• Andy Mack

    Gord, it’s impossible to get 2 clubs with exactly the same rest time on a regular basis because (as you say) many teams get knocked out of the cups and/or don’t play in Europe, but the PL/TV didn’t have to make or next game the early kick-off game.
    A 2.00pm or 4.30pm kick off is only a 120-270 minutes later but that’s another 120-270 minutes of recovery time which would assist.

  • para

    Something eludes my mind.
    The constant increase of cost.
    This happens for football matches as well as for the basic needs of people, food.

    It is as if money has a life of it’s own and becomes degraded from year to year.
    As we do too, it probably should not be a surprise.

    Yet, we as being supposedly “intelligent” have not managed to dam this cost increase, which is causing all sorts of problems for many.

    It is said that the “running out of resources” is the cause for the increases, but then how come no one is thinking of solutions?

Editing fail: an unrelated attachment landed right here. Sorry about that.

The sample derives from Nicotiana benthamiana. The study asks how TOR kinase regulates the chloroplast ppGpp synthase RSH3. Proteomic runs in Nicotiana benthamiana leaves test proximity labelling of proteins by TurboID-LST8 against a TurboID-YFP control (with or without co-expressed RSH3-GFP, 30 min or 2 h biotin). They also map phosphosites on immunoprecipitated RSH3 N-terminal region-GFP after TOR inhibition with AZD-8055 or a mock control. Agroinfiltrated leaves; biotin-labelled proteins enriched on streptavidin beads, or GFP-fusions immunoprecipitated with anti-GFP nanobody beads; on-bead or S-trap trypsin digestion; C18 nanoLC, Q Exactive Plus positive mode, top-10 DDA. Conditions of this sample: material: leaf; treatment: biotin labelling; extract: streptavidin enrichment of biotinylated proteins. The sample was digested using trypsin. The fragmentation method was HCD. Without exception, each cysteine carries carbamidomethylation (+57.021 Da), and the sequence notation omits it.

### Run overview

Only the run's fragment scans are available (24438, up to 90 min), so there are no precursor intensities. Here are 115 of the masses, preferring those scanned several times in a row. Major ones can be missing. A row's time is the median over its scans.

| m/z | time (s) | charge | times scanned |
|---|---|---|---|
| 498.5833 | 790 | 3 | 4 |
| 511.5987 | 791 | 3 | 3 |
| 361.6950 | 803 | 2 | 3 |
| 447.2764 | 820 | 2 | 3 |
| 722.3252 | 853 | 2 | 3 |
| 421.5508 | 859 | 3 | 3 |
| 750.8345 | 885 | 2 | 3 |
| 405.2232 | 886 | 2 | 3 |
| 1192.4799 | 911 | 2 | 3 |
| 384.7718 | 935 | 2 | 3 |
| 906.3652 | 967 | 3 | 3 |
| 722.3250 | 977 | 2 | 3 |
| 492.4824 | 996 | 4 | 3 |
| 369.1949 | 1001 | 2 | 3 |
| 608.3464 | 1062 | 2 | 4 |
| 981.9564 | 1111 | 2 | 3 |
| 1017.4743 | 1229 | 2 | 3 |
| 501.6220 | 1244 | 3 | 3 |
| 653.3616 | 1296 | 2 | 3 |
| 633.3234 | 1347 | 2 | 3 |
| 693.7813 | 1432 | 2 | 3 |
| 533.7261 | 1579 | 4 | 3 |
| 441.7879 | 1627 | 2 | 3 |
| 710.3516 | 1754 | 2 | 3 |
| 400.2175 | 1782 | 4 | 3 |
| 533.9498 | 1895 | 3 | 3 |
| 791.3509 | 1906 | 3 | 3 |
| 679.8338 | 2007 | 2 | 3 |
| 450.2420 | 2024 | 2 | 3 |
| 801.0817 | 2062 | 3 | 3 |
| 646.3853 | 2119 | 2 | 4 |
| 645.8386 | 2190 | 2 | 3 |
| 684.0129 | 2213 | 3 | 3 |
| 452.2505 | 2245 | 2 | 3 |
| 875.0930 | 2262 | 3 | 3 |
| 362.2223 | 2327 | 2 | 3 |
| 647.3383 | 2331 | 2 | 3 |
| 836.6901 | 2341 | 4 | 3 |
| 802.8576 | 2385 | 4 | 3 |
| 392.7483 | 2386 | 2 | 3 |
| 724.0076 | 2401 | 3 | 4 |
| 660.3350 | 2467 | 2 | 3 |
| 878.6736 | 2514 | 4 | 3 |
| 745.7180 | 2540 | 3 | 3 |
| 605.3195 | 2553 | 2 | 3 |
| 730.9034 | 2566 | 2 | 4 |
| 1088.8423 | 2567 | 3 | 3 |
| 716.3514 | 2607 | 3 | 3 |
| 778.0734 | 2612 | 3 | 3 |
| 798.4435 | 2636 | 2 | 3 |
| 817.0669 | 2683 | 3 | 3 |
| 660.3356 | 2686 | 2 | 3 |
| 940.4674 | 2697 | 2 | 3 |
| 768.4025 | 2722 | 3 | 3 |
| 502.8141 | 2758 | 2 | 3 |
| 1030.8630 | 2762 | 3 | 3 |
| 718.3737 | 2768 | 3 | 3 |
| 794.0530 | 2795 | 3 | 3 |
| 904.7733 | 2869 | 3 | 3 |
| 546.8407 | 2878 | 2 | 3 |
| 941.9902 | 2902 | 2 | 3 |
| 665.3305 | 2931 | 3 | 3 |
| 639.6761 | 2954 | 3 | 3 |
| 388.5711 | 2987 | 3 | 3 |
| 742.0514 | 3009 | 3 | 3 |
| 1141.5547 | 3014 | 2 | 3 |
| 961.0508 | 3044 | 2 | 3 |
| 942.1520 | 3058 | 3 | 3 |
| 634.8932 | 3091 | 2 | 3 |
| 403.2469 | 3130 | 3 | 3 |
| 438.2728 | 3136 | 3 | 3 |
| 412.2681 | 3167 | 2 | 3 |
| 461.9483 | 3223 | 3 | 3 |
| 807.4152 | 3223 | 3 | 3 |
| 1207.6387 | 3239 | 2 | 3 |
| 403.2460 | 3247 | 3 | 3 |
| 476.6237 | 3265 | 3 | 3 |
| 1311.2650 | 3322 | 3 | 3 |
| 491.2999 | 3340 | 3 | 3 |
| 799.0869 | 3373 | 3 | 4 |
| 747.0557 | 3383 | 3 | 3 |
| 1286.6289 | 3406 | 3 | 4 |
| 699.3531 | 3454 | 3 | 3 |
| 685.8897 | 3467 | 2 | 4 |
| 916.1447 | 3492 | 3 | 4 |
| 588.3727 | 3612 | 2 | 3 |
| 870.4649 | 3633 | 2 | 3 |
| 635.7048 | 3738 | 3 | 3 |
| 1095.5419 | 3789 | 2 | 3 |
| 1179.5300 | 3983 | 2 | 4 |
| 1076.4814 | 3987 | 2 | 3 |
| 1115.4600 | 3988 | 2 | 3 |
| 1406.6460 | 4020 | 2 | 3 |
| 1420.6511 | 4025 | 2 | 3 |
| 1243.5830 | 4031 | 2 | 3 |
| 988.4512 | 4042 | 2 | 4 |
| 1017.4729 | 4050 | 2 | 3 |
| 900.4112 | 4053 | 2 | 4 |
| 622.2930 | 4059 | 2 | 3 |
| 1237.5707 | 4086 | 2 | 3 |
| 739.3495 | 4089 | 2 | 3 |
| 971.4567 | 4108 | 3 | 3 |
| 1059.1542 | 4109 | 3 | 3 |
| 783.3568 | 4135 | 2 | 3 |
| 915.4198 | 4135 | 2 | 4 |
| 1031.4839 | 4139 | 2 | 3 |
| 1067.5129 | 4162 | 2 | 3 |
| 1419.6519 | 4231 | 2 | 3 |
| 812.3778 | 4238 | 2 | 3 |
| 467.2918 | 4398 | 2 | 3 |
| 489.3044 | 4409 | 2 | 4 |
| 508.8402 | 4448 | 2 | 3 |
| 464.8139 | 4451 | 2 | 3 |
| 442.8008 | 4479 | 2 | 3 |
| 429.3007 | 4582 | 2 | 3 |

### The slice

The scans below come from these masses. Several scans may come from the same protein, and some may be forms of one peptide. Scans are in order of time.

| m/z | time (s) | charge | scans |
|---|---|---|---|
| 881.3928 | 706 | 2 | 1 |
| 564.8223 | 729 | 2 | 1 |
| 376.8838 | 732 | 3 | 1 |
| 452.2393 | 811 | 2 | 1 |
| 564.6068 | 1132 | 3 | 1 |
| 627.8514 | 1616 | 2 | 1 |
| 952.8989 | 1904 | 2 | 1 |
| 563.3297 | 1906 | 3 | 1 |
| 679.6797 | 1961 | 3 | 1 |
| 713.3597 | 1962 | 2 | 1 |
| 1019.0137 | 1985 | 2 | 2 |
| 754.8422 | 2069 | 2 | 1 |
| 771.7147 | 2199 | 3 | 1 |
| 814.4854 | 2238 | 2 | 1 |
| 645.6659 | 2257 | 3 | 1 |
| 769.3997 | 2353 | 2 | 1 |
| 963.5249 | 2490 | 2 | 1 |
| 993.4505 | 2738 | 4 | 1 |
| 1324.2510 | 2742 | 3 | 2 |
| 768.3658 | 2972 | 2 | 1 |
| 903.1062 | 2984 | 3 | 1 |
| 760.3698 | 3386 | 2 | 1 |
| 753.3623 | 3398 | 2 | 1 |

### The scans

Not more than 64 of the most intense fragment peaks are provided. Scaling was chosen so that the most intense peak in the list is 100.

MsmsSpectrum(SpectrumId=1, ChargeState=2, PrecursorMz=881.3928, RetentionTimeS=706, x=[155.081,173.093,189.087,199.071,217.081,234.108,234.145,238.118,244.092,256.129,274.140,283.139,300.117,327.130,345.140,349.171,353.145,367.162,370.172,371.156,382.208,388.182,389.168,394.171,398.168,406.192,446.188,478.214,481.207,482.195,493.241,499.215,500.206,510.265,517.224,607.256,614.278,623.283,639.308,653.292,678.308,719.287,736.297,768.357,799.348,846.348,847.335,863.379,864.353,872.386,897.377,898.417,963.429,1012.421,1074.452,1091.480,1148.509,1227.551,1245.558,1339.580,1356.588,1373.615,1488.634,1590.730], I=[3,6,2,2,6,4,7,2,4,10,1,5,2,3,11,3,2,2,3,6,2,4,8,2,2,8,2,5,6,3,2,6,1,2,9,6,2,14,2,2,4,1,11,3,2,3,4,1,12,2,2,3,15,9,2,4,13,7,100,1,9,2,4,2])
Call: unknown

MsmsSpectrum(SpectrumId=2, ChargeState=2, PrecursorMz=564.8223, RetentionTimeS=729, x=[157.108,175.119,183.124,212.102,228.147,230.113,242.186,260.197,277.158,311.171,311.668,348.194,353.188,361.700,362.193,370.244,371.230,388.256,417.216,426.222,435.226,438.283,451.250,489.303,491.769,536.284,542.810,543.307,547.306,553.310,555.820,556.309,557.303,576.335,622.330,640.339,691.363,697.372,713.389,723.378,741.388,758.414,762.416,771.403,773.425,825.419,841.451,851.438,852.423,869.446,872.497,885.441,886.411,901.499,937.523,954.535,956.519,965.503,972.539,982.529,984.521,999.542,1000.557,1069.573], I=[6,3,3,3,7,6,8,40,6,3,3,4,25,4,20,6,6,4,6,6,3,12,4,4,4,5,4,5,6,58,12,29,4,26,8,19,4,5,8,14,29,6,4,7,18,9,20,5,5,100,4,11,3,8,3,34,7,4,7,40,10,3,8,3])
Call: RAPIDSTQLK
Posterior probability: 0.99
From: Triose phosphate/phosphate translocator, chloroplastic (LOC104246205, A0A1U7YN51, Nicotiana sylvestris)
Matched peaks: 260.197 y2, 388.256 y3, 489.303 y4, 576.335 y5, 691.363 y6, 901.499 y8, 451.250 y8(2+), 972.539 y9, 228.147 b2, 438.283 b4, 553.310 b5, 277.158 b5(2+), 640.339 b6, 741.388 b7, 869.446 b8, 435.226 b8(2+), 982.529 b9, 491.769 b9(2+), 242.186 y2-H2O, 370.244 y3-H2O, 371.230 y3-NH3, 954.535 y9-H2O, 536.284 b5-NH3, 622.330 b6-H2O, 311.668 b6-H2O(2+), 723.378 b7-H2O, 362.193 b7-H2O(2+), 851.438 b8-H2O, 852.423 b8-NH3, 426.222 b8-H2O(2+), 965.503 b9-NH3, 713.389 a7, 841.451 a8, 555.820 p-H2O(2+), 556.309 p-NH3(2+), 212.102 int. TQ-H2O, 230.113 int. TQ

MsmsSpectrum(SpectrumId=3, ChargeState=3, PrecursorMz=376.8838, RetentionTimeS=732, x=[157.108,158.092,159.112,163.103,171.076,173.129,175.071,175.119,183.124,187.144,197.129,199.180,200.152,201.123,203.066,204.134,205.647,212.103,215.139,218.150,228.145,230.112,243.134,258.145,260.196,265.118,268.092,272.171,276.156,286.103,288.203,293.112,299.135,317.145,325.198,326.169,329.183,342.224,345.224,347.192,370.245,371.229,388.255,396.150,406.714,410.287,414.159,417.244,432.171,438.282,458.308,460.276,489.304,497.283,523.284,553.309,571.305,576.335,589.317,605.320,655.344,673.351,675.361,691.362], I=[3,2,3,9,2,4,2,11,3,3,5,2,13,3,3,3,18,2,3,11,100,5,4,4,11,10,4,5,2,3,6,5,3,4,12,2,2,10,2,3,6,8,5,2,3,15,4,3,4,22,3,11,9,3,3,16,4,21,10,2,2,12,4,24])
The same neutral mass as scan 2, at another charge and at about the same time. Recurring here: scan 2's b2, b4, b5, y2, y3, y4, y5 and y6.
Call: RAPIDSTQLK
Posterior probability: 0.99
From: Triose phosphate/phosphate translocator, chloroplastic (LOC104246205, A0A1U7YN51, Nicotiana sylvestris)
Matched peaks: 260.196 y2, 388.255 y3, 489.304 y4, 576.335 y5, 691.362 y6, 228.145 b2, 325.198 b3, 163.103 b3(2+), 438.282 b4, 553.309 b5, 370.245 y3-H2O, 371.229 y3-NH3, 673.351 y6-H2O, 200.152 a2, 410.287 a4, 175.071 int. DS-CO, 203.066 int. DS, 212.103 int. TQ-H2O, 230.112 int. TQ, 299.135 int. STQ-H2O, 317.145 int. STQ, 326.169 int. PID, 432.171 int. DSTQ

Unless the desire to eliminate about 2.5 Billion people is seen as a solution?

    Anyway, i and many others will probably not be around to see the results of this constant increase as our degradation forces us to escape from this vessel and take the journey back into the other realms beyond the aetheric plane, which is the doorway.

    I do wonder if our ancestors are congregating regularly to follow the events taking place on this lowest of planes, the material plane, over a bottle or two of what ever substances exist there as sustenance. 🙂

  • Gord

    I know getting exactly the same rest time is not possible. I wouldn’t quibble over an hour or two, here and there. But there is a big difference between Southampton’s 7 days off, and our 2 days off.

    And this isn’t just recovery time. Wenger is almost always, just looking at the next game. So Arsenal have 2 days to prepare for Southampton. Southampton have had 7 days (6 days?) to prepare for Arsenal. Perhaps our players are good enough, that they don’t need 6 days to prepare for Southampton? But it is possible they need more than 2 days. This is an advantage for Southampton.